It’s an appreciation, nothing more. It leaves you with no clue why I just said that. What specifically was great about me that will make me want to repeat that behavior in a similar future situation?


Remember: positive feedback is about letting the other person know what you value about what they are doing well. You are encouraging them to repeat that behavior in the future.


Giving constructive feedback


We also use ‘I’ messages when we give constructive feedback (or especially then)! The difference from positive feedback is that we also include how we feel about the situation and direct the discussion towards a solution that is acceptable to us in the future.


Start with I: ‘I noticed you were late 5 times this week and I’m concerned, because this is delaying our work on Project X. I wanted to discuss this with you, so we make a plan to ensure we stay on track. 


Instead of: ‘You were late 5 times this week, it’s unacceptable!’ 


Note:


‘You’re so negative’ – is not feedback. It’s a statement that can be contradicted. It makes me almost immediately reply ‘No, I’m not’. 


It also doesn’t feed me any valuable information as to what makes you say that or what you understand by it.


Remember: constructive feedback is about changing behavior for different results. We are working with the other person to help them figure out the changes they need to make, and discuss who or what might support them in the process.


Giving feedback, especially when it’s constructive, means courage; the courage to be honest, to tell you my truth and how things look from where I stand, while feeling uncomfortable and expecting you will disagree with me. It’s the courage to start a dialogue on what doesn’t work so we can agree on what will work for both of us from now on.


2. How to receive feedback productively, instead of defensively


It’s funny, isn’t it, how, when we talk about feedback, we typically have this preconceived image of someone, usually ‘the boss’, coming and telling us we’ve done something wrong. They say it and leave it with us. And that’s it. End of conversation.


First, that’s not a conversation. That’s a monologue, a criticism, a line. And it certainly is not feedback.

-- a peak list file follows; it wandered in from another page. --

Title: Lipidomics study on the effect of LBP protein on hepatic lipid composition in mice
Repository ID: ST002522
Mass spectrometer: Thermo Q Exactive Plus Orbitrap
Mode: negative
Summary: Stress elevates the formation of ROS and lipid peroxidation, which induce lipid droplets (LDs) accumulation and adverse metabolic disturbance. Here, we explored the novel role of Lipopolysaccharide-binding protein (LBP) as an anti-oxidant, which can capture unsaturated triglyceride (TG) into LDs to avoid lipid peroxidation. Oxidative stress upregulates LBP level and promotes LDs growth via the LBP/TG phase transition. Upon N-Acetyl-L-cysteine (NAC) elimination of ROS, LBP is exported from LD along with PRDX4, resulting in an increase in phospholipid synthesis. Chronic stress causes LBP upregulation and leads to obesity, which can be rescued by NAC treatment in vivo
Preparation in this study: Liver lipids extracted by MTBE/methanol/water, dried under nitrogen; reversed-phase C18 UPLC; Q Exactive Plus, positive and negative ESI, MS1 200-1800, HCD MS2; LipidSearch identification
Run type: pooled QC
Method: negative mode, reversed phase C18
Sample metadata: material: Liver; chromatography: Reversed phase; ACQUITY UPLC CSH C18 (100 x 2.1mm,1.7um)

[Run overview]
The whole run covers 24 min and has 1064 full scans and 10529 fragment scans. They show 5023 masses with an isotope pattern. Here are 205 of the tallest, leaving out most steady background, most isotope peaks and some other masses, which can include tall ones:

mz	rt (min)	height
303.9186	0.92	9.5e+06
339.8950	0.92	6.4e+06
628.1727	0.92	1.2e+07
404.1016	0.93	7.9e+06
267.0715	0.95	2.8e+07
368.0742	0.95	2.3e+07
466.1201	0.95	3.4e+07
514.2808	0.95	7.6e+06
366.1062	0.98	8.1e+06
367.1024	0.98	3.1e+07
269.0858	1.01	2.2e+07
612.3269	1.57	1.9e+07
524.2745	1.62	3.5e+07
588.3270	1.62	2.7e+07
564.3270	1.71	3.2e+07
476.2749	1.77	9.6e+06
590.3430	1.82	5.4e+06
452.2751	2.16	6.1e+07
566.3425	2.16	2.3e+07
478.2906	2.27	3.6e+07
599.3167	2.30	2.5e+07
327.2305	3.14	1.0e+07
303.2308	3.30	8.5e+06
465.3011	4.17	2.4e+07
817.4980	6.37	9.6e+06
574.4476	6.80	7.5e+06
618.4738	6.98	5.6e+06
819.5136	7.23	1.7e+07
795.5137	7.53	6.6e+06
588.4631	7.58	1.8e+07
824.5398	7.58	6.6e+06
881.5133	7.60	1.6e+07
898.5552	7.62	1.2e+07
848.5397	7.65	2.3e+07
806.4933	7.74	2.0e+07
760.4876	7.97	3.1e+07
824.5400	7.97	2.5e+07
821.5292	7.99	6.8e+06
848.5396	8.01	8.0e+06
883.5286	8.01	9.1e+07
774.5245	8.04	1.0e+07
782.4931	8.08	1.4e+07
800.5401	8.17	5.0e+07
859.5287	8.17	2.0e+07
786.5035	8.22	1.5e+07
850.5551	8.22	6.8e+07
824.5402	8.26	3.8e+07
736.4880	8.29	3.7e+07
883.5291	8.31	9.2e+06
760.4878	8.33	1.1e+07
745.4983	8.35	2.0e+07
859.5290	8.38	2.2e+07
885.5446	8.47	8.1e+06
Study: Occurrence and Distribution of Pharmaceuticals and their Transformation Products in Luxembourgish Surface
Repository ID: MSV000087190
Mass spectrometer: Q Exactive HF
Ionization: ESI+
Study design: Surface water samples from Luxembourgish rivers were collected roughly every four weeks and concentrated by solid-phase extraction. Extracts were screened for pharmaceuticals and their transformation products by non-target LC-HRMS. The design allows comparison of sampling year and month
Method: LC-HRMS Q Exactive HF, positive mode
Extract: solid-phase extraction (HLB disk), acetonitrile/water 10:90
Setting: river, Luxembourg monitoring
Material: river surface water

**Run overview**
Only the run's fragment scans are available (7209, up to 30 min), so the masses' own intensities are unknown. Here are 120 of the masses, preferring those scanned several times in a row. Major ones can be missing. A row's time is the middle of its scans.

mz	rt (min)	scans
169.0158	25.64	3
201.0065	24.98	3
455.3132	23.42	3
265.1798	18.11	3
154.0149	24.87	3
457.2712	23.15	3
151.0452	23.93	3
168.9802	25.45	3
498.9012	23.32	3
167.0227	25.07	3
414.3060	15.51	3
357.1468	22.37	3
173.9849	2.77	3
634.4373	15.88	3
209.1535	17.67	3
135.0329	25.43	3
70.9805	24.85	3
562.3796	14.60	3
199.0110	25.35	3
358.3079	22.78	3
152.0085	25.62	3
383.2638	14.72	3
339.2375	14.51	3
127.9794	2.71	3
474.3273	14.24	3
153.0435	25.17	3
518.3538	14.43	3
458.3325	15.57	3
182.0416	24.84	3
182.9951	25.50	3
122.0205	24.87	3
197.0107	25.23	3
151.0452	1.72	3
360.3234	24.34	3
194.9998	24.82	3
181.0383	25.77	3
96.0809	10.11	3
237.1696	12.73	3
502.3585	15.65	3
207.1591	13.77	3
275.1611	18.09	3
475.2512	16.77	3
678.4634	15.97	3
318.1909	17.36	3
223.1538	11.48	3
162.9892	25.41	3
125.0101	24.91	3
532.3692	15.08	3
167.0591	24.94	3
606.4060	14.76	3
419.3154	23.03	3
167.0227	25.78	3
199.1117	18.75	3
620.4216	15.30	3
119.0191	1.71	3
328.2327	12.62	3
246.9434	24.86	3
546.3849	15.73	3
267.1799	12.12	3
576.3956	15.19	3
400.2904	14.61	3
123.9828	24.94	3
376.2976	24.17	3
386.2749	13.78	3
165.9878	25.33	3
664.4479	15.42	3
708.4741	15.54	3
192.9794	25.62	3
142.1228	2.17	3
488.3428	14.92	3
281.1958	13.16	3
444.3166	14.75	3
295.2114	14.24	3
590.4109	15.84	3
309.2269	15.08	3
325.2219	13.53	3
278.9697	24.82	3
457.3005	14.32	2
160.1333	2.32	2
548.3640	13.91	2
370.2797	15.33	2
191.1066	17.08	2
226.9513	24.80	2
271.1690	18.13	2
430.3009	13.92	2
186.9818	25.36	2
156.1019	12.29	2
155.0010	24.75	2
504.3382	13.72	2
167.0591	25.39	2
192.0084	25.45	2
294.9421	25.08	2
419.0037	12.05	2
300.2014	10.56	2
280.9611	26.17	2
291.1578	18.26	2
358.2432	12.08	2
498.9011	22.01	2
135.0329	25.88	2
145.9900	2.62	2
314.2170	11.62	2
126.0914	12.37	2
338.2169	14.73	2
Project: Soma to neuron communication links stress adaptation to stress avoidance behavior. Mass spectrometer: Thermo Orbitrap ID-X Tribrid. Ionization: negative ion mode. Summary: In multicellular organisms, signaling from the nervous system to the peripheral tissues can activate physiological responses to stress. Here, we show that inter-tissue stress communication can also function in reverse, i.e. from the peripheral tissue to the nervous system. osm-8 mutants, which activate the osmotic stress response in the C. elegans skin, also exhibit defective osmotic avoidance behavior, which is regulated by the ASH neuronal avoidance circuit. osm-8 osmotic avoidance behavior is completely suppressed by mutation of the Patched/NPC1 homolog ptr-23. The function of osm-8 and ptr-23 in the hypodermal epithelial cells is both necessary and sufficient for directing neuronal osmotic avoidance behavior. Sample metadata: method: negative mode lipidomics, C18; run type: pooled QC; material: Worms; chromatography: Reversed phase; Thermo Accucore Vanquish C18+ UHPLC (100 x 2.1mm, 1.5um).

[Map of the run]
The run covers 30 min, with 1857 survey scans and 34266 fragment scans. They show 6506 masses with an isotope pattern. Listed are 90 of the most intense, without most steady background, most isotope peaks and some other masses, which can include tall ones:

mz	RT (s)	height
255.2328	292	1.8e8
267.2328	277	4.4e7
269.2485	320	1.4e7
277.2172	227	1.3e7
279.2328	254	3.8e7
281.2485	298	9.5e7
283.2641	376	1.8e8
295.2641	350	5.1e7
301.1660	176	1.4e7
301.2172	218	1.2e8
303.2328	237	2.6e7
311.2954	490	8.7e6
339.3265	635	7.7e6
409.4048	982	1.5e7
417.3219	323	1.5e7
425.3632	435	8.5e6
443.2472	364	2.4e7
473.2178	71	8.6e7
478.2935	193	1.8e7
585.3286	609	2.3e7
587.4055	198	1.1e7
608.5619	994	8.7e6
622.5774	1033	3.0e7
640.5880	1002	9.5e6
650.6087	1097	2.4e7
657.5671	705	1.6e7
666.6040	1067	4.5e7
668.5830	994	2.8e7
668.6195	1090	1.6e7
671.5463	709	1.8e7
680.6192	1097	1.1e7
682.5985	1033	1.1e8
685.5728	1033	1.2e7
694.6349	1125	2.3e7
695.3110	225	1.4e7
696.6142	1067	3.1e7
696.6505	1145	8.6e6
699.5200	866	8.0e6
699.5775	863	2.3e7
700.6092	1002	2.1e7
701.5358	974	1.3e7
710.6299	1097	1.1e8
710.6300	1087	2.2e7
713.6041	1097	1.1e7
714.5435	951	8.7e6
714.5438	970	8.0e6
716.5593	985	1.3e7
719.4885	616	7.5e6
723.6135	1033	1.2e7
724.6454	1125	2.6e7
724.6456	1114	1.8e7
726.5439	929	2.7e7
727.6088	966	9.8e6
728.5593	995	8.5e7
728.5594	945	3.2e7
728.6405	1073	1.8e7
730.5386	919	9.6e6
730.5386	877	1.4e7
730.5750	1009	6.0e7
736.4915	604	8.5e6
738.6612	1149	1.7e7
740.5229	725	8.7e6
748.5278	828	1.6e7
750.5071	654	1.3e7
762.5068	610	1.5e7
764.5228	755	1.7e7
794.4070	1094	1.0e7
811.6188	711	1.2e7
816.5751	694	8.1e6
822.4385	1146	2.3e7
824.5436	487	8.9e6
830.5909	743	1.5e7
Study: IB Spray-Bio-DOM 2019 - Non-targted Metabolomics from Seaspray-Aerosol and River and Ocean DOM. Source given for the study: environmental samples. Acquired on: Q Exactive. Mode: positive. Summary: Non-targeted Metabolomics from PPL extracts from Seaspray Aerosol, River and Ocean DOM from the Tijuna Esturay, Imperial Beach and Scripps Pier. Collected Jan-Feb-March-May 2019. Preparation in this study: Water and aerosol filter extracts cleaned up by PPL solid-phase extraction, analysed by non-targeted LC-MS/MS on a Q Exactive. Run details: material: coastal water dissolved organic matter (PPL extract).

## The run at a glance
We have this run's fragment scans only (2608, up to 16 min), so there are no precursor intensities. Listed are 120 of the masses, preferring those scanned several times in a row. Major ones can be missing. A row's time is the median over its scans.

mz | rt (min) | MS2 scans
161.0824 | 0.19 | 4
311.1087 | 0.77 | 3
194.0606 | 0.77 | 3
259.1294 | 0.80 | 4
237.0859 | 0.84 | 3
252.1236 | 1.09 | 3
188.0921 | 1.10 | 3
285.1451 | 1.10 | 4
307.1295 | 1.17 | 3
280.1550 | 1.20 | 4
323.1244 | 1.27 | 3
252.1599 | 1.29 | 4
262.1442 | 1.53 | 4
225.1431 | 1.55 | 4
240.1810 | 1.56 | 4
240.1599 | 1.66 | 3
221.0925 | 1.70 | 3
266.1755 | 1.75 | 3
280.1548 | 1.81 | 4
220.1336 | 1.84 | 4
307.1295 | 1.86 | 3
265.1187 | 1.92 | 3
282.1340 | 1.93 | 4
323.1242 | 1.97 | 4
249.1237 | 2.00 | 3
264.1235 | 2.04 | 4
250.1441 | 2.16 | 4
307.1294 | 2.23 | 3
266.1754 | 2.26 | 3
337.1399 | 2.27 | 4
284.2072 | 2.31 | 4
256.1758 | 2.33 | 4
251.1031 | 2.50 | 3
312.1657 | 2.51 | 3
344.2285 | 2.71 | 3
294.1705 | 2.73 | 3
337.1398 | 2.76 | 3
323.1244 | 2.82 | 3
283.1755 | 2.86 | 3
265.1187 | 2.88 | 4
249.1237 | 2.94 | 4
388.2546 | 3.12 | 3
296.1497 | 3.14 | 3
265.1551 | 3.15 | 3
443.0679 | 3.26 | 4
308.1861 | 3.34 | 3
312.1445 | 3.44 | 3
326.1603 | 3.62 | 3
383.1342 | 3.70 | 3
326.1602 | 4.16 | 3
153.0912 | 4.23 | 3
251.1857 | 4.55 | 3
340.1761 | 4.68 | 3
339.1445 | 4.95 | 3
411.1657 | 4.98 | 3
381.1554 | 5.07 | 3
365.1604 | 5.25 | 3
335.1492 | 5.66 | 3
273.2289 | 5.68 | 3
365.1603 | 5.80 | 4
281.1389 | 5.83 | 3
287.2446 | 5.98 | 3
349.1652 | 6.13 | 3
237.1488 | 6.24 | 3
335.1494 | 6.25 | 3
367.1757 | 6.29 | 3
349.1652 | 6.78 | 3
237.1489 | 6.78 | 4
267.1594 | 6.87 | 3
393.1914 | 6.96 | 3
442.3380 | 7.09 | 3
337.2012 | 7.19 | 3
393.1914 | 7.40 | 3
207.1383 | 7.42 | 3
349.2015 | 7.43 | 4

Feedback is a dialogue.


Feedback is supposed to do exactly that: feed someone ‘back’ so they are able to grow, to improve


Now, the question is, how can I make it a dialogue?


Let’s look at these 6 steps to receiving feedback productively, instead of defensively:


1. Focus


This is the hardest part, and it’s right at the beginning! We need to listen (so you might want to revisit the article on listening now). This means no interruptions. No escaping into defensive strategy building just concentrate on what is being said.


How?


  • Lower down the volume of distractions, especially the internal ones!

  • Be prepared to discuss solutions, not take sides (not even your side!)


2. Reflect back: summarize and paraphrase


Summarize key messages to demonstrate you have got the intended messages and that you are listening. Their views are valid, even if you do not think that they are correct. You’re looking at the same thing from two different standpoints!


How?


  • What I’m hearing is…

  • You mentioned ‘process needs improvement’ a few times so far…


3. Explore: ask, don’t assume


You may not agree with what you hear and that’s ok, we’re not supposed to agree with everything and everyone!


Knowing this, you can simply focus on wanting to understand what is being said and why this person is reacting in this way.


Ask yourself: if this person is 10% right, what are they right about? Stay calm (breathing always helps), show interest and seek examples to clarify.


Ask for more information. Ask questions to find out more about the topic and, whilst they are at it, more about any other topic too.


In this part, we say ‘So’ a lot!


How?


  • So, by [this], do you mean [that]?

  • Can you give me an example?


4. Express your observations, concerns, assumptions